The following is a list of those rare games that are true SNES classics today (some have even been remade forrepparttar 116238 Game Boy Advance, or inrepparttar 116239 case forrepparttar 116240 Chrono Trigger and Final Fantasy games, have been re-released onrepparttar 116241 Playstation One console): Super Ghouls 'N Ghosts Super Castlevania IV F-Zero Super Mario Kart Super Mario World Super Mario World 2: Yoshi's Island Super Mario Bros. All-Stars Edition Final Fantasy II Final Fantasy III Contra III: The Alien Wars Super Metroid Street Fighter II Turbo: Hyper Fighting The Legend Of Zelda: A Link To The Past Chrono Trigger Super Mario RPG Star Fox Space MegaForce ActRaiser ActRaiser 2 Axelay Donkey Kong Country Trilogy

Many key franchises for Nintendo started onrepparttar 116242 SNES like F-Zero and Mario Kart. Yet there are a few franchises such as ActRaiser, Axelay and Space MegaForce that have exclusively been released forrepparttar 116243 SNES. Surerepparttar 116244 Sega Genesis had some versions ofrepparttar 116245 aforementioned games, but they were not ofrepparttar 116246 quality ofrepparttar 116247 SNES games. For example, Super Ghouls 'N Ghosts featured better graphics and Mode 7 effects like scaling.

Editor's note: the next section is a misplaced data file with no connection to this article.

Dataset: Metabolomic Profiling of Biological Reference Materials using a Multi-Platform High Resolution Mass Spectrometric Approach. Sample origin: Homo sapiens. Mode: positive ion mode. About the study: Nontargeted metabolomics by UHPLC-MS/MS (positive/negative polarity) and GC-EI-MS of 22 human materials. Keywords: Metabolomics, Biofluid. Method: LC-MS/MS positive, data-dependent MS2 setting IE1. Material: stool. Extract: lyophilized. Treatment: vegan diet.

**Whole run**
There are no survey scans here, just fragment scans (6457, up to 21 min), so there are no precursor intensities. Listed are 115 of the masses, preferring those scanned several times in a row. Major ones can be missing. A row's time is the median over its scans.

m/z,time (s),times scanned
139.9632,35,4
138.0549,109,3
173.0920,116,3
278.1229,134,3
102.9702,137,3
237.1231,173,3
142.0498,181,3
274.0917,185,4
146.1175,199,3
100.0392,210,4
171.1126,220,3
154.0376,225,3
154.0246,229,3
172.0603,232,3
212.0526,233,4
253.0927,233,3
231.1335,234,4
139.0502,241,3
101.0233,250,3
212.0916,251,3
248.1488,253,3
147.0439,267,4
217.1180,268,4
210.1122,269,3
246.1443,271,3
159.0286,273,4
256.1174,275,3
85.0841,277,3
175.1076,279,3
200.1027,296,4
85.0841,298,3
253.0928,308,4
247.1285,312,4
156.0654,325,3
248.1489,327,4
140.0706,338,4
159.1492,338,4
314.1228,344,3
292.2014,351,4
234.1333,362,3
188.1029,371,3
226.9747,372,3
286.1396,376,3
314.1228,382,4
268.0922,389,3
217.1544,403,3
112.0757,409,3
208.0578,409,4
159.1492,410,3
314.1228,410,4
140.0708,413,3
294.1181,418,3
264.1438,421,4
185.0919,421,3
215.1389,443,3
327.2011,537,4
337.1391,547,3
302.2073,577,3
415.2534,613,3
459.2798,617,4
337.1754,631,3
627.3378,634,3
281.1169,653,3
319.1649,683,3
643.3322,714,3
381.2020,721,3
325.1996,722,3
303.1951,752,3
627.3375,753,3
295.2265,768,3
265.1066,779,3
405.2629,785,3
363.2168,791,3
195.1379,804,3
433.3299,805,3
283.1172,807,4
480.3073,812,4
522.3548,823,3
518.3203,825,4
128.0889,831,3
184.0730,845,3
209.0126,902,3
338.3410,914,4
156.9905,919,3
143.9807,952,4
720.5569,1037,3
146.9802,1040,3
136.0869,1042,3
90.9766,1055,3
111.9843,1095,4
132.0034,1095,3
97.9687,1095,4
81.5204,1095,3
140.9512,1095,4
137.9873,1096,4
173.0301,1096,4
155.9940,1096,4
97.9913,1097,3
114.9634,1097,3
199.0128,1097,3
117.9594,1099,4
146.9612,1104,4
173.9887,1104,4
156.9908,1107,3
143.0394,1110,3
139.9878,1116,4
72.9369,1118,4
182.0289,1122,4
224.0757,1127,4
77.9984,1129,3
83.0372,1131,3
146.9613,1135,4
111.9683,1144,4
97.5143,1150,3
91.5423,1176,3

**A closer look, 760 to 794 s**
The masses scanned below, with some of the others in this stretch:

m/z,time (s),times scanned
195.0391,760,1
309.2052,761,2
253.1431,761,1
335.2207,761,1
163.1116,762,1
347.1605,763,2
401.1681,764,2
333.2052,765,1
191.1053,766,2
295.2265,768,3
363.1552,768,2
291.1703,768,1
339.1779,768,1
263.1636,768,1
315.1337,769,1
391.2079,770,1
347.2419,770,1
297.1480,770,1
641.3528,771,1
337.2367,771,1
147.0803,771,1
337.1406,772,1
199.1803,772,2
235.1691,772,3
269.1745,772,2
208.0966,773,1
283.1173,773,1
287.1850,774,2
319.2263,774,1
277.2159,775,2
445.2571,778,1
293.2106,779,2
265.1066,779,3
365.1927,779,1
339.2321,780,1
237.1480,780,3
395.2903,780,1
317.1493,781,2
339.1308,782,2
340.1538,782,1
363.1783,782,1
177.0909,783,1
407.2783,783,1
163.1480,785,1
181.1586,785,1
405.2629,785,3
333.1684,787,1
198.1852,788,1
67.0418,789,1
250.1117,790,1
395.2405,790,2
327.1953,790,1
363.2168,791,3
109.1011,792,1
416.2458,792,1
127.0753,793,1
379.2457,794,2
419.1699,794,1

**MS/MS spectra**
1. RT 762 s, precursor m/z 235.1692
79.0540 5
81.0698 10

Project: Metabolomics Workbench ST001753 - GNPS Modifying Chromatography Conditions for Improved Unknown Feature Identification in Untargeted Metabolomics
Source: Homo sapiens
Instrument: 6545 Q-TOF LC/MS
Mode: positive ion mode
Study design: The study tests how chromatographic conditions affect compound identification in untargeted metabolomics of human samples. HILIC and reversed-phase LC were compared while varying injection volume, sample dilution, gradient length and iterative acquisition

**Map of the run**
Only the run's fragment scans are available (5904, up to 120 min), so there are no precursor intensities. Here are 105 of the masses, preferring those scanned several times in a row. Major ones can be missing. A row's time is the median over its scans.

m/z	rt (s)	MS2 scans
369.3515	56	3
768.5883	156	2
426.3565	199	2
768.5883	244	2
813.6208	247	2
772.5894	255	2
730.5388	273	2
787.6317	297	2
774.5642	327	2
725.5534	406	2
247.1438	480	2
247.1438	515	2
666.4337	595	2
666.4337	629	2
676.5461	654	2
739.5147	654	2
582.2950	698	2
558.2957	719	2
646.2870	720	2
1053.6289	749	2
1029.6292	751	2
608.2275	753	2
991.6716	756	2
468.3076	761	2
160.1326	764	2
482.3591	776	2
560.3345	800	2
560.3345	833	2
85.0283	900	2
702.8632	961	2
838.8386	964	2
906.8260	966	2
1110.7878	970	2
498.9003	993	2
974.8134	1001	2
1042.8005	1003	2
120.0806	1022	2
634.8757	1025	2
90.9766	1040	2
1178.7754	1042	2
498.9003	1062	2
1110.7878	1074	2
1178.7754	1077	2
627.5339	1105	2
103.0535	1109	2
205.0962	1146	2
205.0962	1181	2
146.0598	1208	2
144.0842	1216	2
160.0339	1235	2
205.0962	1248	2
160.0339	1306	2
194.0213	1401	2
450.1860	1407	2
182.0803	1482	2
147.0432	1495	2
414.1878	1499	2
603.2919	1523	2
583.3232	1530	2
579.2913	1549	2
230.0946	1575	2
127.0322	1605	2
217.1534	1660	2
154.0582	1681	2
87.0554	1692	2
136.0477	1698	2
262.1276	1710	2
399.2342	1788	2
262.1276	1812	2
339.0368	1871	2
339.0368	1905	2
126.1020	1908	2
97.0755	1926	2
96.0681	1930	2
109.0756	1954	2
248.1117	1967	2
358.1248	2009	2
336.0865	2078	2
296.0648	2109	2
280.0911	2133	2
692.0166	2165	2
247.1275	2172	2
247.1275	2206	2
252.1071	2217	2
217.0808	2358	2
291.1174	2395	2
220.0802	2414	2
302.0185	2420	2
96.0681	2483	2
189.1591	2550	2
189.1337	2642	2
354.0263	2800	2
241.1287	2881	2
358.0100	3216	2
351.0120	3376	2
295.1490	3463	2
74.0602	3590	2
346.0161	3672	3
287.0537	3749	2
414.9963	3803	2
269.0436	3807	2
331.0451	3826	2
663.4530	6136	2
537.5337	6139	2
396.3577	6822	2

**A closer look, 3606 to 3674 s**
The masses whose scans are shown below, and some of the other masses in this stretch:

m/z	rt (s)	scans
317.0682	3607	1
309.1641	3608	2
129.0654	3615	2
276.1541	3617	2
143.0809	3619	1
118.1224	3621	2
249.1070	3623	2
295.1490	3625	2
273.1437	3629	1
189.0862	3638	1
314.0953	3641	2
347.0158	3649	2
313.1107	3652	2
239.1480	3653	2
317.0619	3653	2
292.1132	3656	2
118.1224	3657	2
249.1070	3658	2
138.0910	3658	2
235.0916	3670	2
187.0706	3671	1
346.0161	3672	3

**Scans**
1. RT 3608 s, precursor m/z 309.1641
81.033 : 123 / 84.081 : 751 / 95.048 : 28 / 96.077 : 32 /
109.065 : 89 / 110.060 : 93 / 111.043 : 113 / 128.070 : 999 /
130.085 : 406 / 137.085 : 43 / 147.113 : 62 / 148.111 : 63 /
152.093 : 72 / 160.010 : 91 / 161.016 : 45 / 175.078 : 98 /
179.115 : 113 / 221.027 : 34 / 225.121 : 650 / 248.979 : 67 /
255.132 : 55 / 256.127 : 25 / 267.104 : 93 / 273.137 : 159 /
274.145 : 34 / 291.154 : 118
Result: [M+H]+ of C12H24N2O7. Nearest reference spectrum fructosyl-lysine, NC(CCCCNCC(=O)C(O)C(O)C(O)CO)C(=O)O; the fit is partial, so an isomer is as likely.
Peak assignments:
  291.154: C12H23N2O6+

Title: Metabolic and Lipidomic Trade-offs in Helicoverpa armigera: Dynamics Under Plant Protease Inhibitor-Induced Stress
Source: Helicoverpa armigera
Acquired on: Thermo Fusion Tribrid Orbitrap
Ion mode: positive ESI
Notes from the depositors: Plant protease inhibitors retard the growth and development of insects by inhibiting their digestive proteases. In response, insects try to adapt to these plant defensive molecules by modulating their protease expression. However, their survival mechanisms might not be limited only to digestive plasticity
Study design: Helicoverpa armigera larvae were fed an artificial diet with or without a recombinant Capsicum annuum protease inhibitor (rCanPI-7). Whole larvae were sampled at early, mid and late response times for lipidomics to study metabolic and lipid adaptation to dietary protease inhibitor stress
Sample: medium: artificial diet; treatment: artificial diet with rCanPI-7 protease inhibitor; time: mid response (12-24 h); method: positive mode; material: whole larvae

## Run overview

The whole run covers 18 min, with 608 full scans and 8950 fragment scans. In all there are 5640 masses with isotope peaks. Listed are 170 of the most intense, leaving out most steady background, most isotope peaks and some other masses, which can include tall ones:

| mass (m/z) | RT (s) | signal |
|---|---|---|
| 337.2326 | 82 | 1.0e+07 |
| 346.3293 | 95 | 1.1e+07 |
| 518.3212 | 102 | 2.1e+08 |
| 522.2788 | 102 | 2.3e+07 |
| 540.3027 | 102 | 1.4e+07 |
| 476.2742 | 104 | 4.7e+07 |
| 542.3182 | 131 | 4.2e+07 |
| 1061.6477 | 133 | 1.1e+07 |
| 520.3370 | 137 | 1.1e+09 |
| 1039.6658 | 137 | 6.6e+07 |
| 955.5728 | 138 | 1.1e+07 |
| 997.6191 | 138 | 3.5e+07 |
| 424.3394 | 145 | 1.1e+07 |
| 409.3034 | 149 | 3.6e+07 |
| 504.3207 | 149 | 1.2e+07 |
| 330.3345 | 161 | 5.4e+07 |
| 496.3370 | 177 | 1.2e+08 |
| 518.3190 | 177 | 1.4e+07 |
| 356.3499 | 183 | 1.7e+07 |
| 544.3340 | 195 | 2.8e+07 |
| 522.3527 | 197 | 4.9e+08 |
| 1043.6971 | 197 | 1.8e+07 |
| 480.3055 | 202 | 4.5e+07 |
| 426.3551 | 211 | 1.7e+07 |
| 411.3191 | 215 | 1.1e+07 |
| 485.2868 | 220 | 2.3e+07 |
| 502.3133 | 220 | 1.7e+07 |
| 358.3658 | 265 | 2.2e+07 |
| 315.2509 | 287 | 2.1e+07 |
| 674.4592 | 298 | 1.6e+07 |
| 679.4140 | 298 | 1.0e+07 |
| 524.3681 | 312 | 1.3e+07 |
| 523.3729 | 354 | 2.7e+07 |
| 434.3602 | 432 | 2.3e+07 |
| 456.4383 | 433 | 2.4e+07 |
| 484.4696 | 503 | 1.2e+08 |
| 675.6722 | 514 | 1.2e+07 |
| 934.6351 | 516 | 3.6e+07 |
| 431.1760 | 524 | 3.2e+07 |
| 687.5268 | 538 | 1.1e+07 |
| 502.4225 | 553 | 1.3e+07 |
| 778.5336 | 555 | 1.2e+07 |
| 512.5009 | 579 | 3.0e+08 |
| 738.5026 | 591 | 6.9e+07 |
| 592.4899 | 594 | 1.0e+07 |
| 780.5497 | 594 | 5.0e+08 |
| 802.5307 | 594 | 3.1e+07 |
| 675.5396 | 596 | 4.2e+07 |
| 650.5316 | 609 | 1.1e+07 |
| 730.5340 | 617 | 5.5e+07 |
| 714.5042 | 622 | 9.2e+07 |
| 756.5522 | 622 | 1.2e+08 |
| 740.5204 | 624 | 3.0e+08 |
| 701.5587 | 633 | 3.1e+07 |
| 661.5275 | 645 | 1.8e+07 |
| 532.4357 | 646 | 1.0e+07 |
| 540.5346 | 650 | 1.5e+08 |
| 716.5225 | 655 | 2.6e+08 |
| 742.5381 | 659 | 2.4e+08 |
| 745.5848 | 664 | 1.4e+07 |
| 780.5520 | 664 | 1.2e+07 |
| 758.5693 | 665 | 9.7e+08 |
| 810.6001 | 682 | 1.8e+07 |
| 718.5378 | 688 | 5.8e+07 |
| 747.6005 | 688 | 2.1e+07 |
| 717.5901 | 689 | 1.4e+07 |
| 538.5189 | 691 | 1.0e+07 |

In Electronic Gaming Monthly's Top 100 Video Games Of All Time list in its January 2002 issue, there are nine Super Nintendo games inrepparttar 116248 top 25, more than any other game system (not including games available on multiple game systems like Tetris).

If you ever owned a SNES back inrepparttar 116249 day, you understand how you could play for hours with quality games like Chrono Trigger, The Legend Of Zelda: A Link To The Past, Super Mario World and Final Fantasy III.

The SNES introduced gamers to many cool programming techniques like rotating levels and transparent, scaling bosses as seen in Super Castlevania IV and Contra III: The Alien Wars orrepparttar 116250 cartridges' ability to play orchestrated soundtracks to setrepparttar 116251 mood in games like ActRaiser (arguablyrepparttar 116252 best cartridge soundtrack ever) or Super Ghouls 'N Ghosts.

Cont'd on page 2 ==> © 2005